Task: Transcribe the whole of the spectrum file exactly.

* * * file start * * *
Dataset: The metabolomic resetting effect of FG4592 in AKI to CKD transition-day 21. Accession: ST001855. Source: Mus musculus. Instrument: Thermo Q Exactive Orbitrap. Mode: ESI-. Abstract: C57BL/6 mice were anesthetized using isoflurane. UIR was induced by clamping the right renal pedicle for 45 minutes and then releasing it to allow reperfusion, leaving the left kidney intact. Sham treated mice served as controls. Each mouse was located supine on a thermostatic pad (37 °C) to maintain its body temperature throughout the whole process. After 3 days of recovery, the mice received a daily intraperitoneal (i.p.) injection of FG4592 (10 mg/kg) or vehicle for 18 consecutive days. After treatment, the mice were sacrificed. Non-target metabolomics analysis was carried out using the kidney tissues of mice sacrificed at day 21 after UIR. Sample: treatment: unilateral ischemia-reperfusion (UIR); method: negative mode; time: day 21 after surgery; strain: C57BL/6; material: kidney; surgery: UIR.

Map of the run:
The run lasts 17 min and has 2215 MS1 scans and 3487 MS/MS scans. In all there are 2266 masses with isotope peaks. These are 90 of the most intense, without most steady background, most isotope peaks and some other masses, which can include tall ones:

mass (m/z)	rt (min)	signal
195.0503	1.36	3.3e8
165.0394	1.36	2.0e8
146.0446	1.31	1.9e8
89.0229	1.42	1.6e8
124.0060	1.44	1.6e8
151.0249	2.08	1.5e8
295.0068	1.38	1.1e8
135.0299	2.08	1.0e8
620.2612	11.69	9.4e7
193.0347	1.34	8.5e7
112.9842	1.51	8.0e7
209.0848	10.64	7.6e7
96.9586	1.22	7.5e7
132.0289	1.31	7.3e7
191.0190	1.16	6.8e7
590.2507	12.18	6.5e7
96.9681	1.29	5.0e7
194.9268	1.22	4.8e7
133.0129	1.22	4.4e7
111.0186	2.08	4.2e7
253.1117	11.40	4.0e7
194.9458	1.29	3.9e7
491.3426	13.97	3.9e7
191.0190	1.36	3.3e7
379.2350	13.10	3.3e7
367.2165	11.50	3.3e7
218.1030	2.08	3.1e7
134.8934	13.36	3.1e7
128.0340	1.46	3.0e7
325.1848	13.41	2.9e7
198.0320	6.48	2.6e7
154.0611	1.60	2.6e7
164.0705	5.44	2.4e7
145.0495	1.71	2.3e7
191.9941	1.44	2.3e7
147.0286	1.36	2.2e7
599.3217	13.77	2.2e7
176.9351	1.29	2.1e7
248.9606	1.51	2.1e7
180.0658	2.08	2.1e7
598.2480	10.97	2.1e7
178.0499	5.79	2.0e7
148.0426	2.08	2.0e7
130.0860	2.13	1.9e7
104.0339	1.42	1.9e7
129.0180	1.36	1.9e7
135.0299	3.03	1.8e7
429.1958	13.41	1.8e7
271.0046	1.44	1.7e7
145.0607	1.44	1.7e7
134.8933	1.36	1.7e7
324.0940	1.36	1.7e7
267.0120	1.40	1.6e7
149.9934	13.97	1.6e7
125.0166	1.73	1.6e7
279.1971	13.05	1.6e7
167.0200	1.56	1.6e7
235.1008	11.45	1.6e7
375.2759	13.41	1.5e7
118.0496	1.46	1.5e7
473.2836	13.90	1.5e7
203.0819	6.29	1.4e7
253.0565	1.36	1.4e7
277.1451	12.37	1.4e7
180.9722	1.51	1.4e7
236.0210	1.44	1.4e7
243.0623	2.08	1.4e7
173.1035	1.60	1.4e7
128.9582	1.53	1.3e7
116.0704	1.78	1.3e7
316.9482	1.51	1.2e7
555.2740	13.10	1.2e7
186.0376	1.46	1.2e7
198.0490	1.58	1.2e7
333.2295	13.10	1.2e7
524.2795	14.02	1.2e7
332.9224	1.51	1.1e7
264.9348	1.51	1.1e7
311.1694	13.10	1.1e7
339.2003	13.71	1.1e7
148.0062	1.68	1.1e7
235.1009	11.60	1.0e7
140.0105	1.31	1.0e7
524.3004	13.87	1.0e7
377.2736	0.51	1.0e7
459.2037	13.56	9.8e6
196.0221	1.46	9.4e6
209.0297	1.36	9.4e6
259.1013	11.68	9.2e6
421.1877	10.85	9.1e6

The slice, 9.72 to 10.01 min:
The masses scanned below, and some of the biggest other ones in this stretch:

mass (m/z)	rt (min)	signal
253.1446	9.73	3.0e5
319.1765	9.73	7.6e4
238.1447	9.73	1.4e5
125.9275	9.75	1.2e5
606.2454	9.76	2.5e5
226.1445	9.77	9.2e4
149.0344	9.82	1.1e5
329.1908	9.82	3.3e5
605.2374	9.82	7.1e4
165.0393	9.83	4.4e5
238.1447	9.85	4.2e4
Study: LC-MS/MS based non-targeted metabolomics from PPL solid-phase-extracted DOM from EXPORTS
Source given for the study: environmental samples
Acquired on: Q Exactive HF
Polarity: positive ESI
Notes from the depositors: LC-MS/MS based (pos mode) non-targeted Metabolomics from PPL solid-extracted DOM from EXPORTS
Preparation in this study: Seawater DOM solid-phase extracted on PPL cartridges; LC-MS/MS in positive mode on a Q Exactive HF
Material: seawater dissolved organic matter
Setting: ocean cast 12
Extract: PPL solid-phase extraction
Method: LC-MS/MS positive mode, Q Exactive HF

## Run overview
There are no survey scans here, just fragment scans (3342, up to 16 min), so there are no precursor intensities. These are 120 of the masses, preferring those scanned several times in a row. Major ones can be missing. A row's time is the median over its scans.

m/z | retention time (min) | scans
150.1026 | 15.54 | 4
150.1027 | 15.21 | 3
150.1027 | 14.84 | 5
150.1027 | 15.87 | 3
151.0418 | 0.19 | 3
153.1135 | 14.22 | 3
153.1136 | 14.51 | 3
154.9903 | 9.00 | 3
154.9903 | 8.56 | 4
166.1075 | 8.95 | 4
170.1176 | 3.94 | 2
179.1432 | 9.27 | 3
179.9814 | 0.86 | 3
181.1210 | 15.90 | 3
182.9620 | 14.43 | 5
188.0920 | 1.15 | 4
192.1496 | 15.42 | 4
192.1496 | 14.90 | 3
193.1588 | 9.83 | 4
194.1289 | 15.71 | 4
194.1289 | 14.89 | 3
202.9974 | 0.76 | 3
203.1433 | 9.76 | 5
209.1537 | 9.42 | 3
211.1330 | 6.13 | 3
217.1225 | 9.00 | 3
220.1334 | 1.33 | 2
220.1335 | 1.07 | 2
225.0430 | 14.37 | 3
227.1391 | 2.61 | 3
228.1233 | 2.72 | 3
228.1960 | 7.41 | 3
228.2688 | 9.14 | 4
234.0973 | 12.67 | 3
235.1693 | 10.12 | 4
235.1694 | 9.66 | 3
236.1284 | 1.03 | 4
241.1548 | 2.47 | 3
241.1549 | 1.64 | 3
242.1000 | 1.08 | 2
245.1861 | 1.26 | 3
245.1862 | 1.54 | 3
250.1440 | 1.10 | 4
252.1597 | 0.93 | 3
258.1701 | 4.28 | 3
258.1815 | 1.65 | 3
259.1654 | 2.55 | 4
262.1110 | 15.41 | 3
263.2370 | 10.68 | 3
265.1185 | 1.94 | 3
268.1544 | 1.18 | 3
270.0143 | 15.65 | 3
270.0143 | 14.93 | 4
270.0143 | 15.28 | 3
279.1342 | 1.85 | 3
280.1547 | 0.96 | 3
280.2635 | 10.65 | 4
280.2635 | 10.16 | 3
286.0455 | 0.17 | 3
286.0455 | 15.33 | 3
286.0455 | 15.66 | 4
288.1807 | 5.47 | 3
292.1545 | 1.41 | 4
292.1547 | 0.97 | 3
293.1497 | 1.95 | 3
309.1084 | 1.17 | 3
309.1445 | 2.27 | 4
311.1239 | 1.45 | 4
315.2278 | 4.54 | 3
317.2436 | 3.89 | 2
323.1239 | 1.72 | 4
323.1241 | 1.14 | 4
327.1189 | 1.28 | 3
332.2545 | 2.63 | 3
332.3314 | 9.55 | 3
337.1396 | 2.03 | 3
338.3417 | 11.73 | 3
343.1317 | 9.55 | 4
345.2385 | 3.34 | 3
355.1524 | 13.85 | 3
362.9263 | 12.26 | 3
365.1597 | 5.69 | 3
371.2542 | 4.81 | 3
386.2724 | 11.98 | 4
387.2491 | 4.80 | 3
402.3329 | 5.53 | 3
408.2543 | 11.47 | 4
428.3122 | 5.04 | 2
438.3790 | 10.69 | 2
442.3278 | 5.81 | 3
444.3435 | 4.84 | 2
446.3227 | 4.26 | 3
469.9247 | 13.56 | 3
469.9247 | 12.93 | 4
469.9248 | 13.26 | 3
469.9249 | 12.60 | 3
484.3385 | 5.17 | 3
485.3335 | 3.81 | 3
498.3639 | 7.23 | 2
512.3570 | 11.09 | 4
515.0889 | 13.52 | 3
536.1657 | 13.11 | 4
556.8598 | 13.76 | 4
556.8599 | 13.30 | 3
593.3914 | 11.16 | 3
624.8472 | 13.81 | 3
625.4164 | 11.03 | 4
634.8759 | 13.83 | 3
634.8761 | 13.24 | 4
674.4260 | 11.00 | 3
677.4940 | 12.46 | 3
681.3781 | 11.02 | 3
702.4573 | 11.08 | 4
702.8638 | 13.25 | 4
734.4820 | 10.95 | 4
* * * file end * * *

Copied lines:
Dataset: The metabolomic resetting effect of FG4592 in AKI to CKD transition-day 21. Accession: ST001855. Source: Mus musculus. Instrument: Thermo Q Exactive Orbitrap. Mode: ESI-. Abstract: C57BL/6 mice were anesthetized using isoflurane. UIR was induced by clamping the right renal pedicle for 45 minutes and then releasing it to allow reperfusion, leaving the left kidney intact. Sham treated mice served as controls. Each mouse was located supine on a thermostatic pad (37 °C) to maintain its body temperature throughout the whole process. After 3 days of recovery, the mice received a daily intraperitoneal (i.p.) injection of FG4592 (10 mg/kg) or vehicle for 18 consecutive days. After treatment, the mice were sacrificed. Non-target metabolomics analysis was carried out using the kidney tissues of mice sacrificed at day 21 after UIR. Sample: treatment: unilateral ischemia-reperfusion (UIR); method: negative mode; time: day 21 after surgery; strain: C57BL/6; material: kidney; surgery: UIR.

Map of the run:
The run lasts 17 min and has 2215 MS1 scans and 3487 MS/MS scans. In all there are 2266 masses with isotope peaks. These are 90 of the most intense, without most steady background, most isotope peaks and some other masses, which can include tall ones:

mass (m/z)	rt (min)	signal
195.0503	1.36	3.3e8
165.0394	1.36	2.0e8
146.0446	1.31	1.9e8
89.0229	1.42	1.6e8
124.0060	1.44	1.6e8
151.0249	2.08	1.5e8
295.0068	1.38	1.1e8
135.0299	2.08	1.0e8
620.2612	11.69	9.4e7
193.0347	1.34	8.5e7
112.9842	1.51	8.0e7
209.0848	10.64	7.6e7
96.9586	1.22	7.5e7
132.0289	1.31	7.3e7
191.0190	1.16	6.8e7
590.2507	12.18	6.5e7
96.9681	1.29	5.0e7
194.9268	1.22	4.8e7
133.0129	1.22	4.4e7
111.0186	2.08	4.2e7
253.1117	11.40	4.0e7
194.9458	1.29	3.9e7
491.3426	13.97	3.9e7
191.0190	1.36	3.3e7
379.2350	13.10	3.3e7
367.2165	11.50	3.3e7
218.1030	2.08	3.1e7
134.8934	13.36	3.1e7
128.0340	1.46	3.0e7
325.1848	13.41	2.9e7
198.0320	6.48	2.6e7
154.0611	1.60	2.6e7
164.0705	5.44	2.4e7
145.0495	1.71	2.3e7
191.9941	1.44	2.3e7
147.0286	1.36	2.2e7
599.3217	13.77	2.2e7
176.9351	1.29	2.1e7
248.9606	1.51	2.1e7
180.0658	2.08	2.1e7
598.2480	10.97	2.1e7
178.0499	5.79	2.0e7
148.0426	2.08	2.0e7
130.0860	2.13	1.9e7
104.0339	1.42	1.9e7
129.0180	1.36	1.9e7
135.0299	3.03	1.8e7
429.1958	13.41	1.8e7
271.0046	1.44	1.7e7
145.0607	1.44	1.7e7
134.8933	1.36	1.7e7
324.0940	1.36	1.7e7
267.0120	1.40	1.6e7
149.9934	13.97	1.6e7
125.0166	1.73	1.6e7
279.1971	13.05	1.6e7
167.0200	1.56	1.6e7
235.1008	11.45	1.6e7
375.2759	13.41	1.5e7
118.0496	1.46	1.5e7
473.2836	13.90	1.5e7
203.0819	6.29	1.4e7
253.0565	1.36	1.4e7
277.1451	12.37	1.4e7
180.9722	1.51	1.4e7
236.0210	1.44	1.4e7
243.0623	2.08	1.4e7
173.1035	1.60	1.4e7
128.9582	1.53	1.3e7
116.0704	1.78	1.3e7
316.9482	1.51	1.2e7
555.2740	13.10	1.2e7
186.0376	1.46	1.2e7
198.0490	1.58	1.2e7
333.2295	13.10	1.2e7
524.2795	14.02	1.2e7
332.9224	1.51	1.1e7
264.9348	1.51	1.1e7
311.1694	13.10	1.1e7
339.2003	13.71	1.1e7
148.0062	1.68	1.1e7
235.1009	11.60	1.0e7
140.0105	1.31	1.0e7
524.3004	13.87	1.0e7
377.2736	0.51	1.0e7
459.2037	13.56	9.8e6
196.0221	1.46	9.4e6
209.0297	1.36	9.4e6
259.1013	11.68	9.2e6
421.1877	10.85	9.1e6

The slice, 9.72 to 10.01 min:
The masses scanned below, and some of the biggest other ones in this stretch:

mass (m/z)	rt (min)	signal
253.1446	9.73	3.0e5
319.1765	9.73	7.6e4
238.1447	9.73	1.4e5
125.9275	9.75	1.2e5
606.2454	9.76	2.5e5
226.1445	9.77	9.2e4
149.0344	9.82	1.1e5
329.1908	9.82	3.3e5
605.2374	9.82	7.1e4
165.0393	9.83	4.4e5
238.1447	9.85	4.2e4
Study: LC-MS/MS based non-targeted metabolomics from PPL solid-phase-extracted DOM from EXPORTS
Source given for the study: environmental samples
Acquired on: Q Exactive HF
Polarity: positive ESI
Notes from the depositors: LC-MS/MS based (pos mode) non-targeted Metabolomics from PPL solid-extracted DOM from EXPORTS
Preparation in this study: Seawater DOM solid-phase extracted on PPL cartridges; LC-MS/MS in positive mode on a Q Exactive HF
Material: seawater dissolved organic matter
Setting: ocean cast 12
Extract: PPL solid-phase extraction
Method: LC-MS/MS positive mode, Q Exactive HF

## Run overview
There are no survey scans here, just fragment scans (3342, up to 16 min), so there are no precursor intensities. These are 120 of the masses, preferring those scanned several times in a row. Major ones can be missing. A row's time is the median over its scans.

m/z | retention time (min) | scans
150.1026 | 15.54 | 4
150.1027 | 15.21 | 3
150.1027 | 14.84 | 5
150.1027 | 15.87 | 3
151.0418 | 0.19 | 3
153.1135 | 14.22 | 3
153.1136 | 14.51 | 3
154.9903 | 9.00 | 3
154.9903 | 8.56 | 4
166.1075 | 8.95 | 4
170.1176 | 3.94 | 2
179.1432 | 9.27 | 3
179.9814 | 0.86 | 3
181.1210 | 15.90 | 3
182.9620 | 14.43 | 5
188.0920 | 1.15 | 4
192.1496 | 15.42 | 4
192.1496 | 14.90 | 3
193.1588 | 9.83 | 4
194.1289 | 15.71 | 4
194.1289 | 14.89 | 3
202.9974 | 0.76 | 3
203.1433 | 9.76 | 5
209.1537 | 9.42 | 3
211.1330 | 6.13 | 3
217.1225 | 9.00 | 3
220.1334 | 1.33 | 2
220.1335 | 1.07 | 2
225.0430 | 14.37 | 3
227.1391 | 2.61 | 3
228.1233 | 2.72 | 3
228.1960 | 7.41 | 3
228.2688 | 9.14 | 4
234.0973 | 12.67 | 3
235.1693 | 10.12 | 4
235.1694 | 9.66 | 3
236.1284 | 1.03 | 4
241.1548 | 2.47 | 3
241.1549 | 1.64 | 3
242.1000 | 1.08 | 2
245.1861 | 1.26 | 3
245.1862 | 1.54 | 3
250.1440 | 1.10 | 4
252.1597 | 0.93 | 3
258.1701 | 4.28 | 3
258.1815 | 1.65 | 3
259.1654 | 2.55 | 4
262.1110 | 15.41 | 3
263.2370 | 10.68 | 3
265.1185 | 1.94 | 3
268.1544 | 1.18 | 3
270.0143 | 15.65 | 3
270.0143 | 14.93 | 4
270.0143 | 15.28 | 3
279.1342 | 1.85 | 3
280.1547 | 0.96 | 3
280.2635 | 10.65 | 4
280.2635 | 10.16 | 3
286.0455 | 0.17 | 3
286.0455 | 15.33 | 3
286.0455 | 15.66 | 4
288.1807 | 5.47 | 3
292.1545 | 1.41 | 4
292.1547 | 0.97 | 3
293.1497 | 1.95 | 3
309.1084 | 1.17 | 3
309.1445 | 2.27 | 4
311.1239 | 1.45 | 4
315.2278 | 4.54 | 3
317.2436 | 3.89 | 2
323.1239 | 1.72 | 4
323.1241 | 1.14 | 4
327.1189 | 1.28 | 3
332.2545 | 2.63 | 3
332.3314 | 9.55 | 3
337.1396 | 2.03 | 3
338.3417 | 11.73 | 3
343.1317 | 9.55 | 4
345.2385 | 3.34 | 3
355.1524 | 13.85 | 3
362.9263 | 12.26 | 3
365.1597 | 5.69 | 3
371.2542 | 4.81 | 3
386.2724 | 11.98 | 4
387.2491 | 4.80 | 3
402.3329 | 5.53 | 3
408.2543 | 11.47 | 4
428.3122 | 5.04 | 2
438.3790 | 10.69 | 2
442.3278 | 5.81 | 3
444.3435 | 4.84 | 2
446.3227 | 4.26 | 3
469.9247 | 13.56 | 3
469.9247 | 12.93 | 4
469.9248 | 13.26 | 3
469.9249 | 12.60 | 3
484.3385 | 5.17 | 3
485.3335 | 3.81 | 3
498.3639 | 7.23 | 2
512.3570 | 11.09 | 4
515.0889 | 13.52 | 3
536.1657 | 13.11 | 4
556.8598 | 13.76 | 4
556.8599 | 13.30 | 3
593.3914 | 11.16 | 3
624.8472 | 13.81 | 3
625.4164 | 11.03 | 4
634.8759 | 13.83 | 3
634.8761 | 13.24 | 4
674.4260 | 11.00 | 3
677.4940 | 12.46 | 3
681.3781 | 11.02 | 3
702.4573 | 11.08 | 4
702.8638 | 13.25 | 4
734.4820 | 10.95 | 4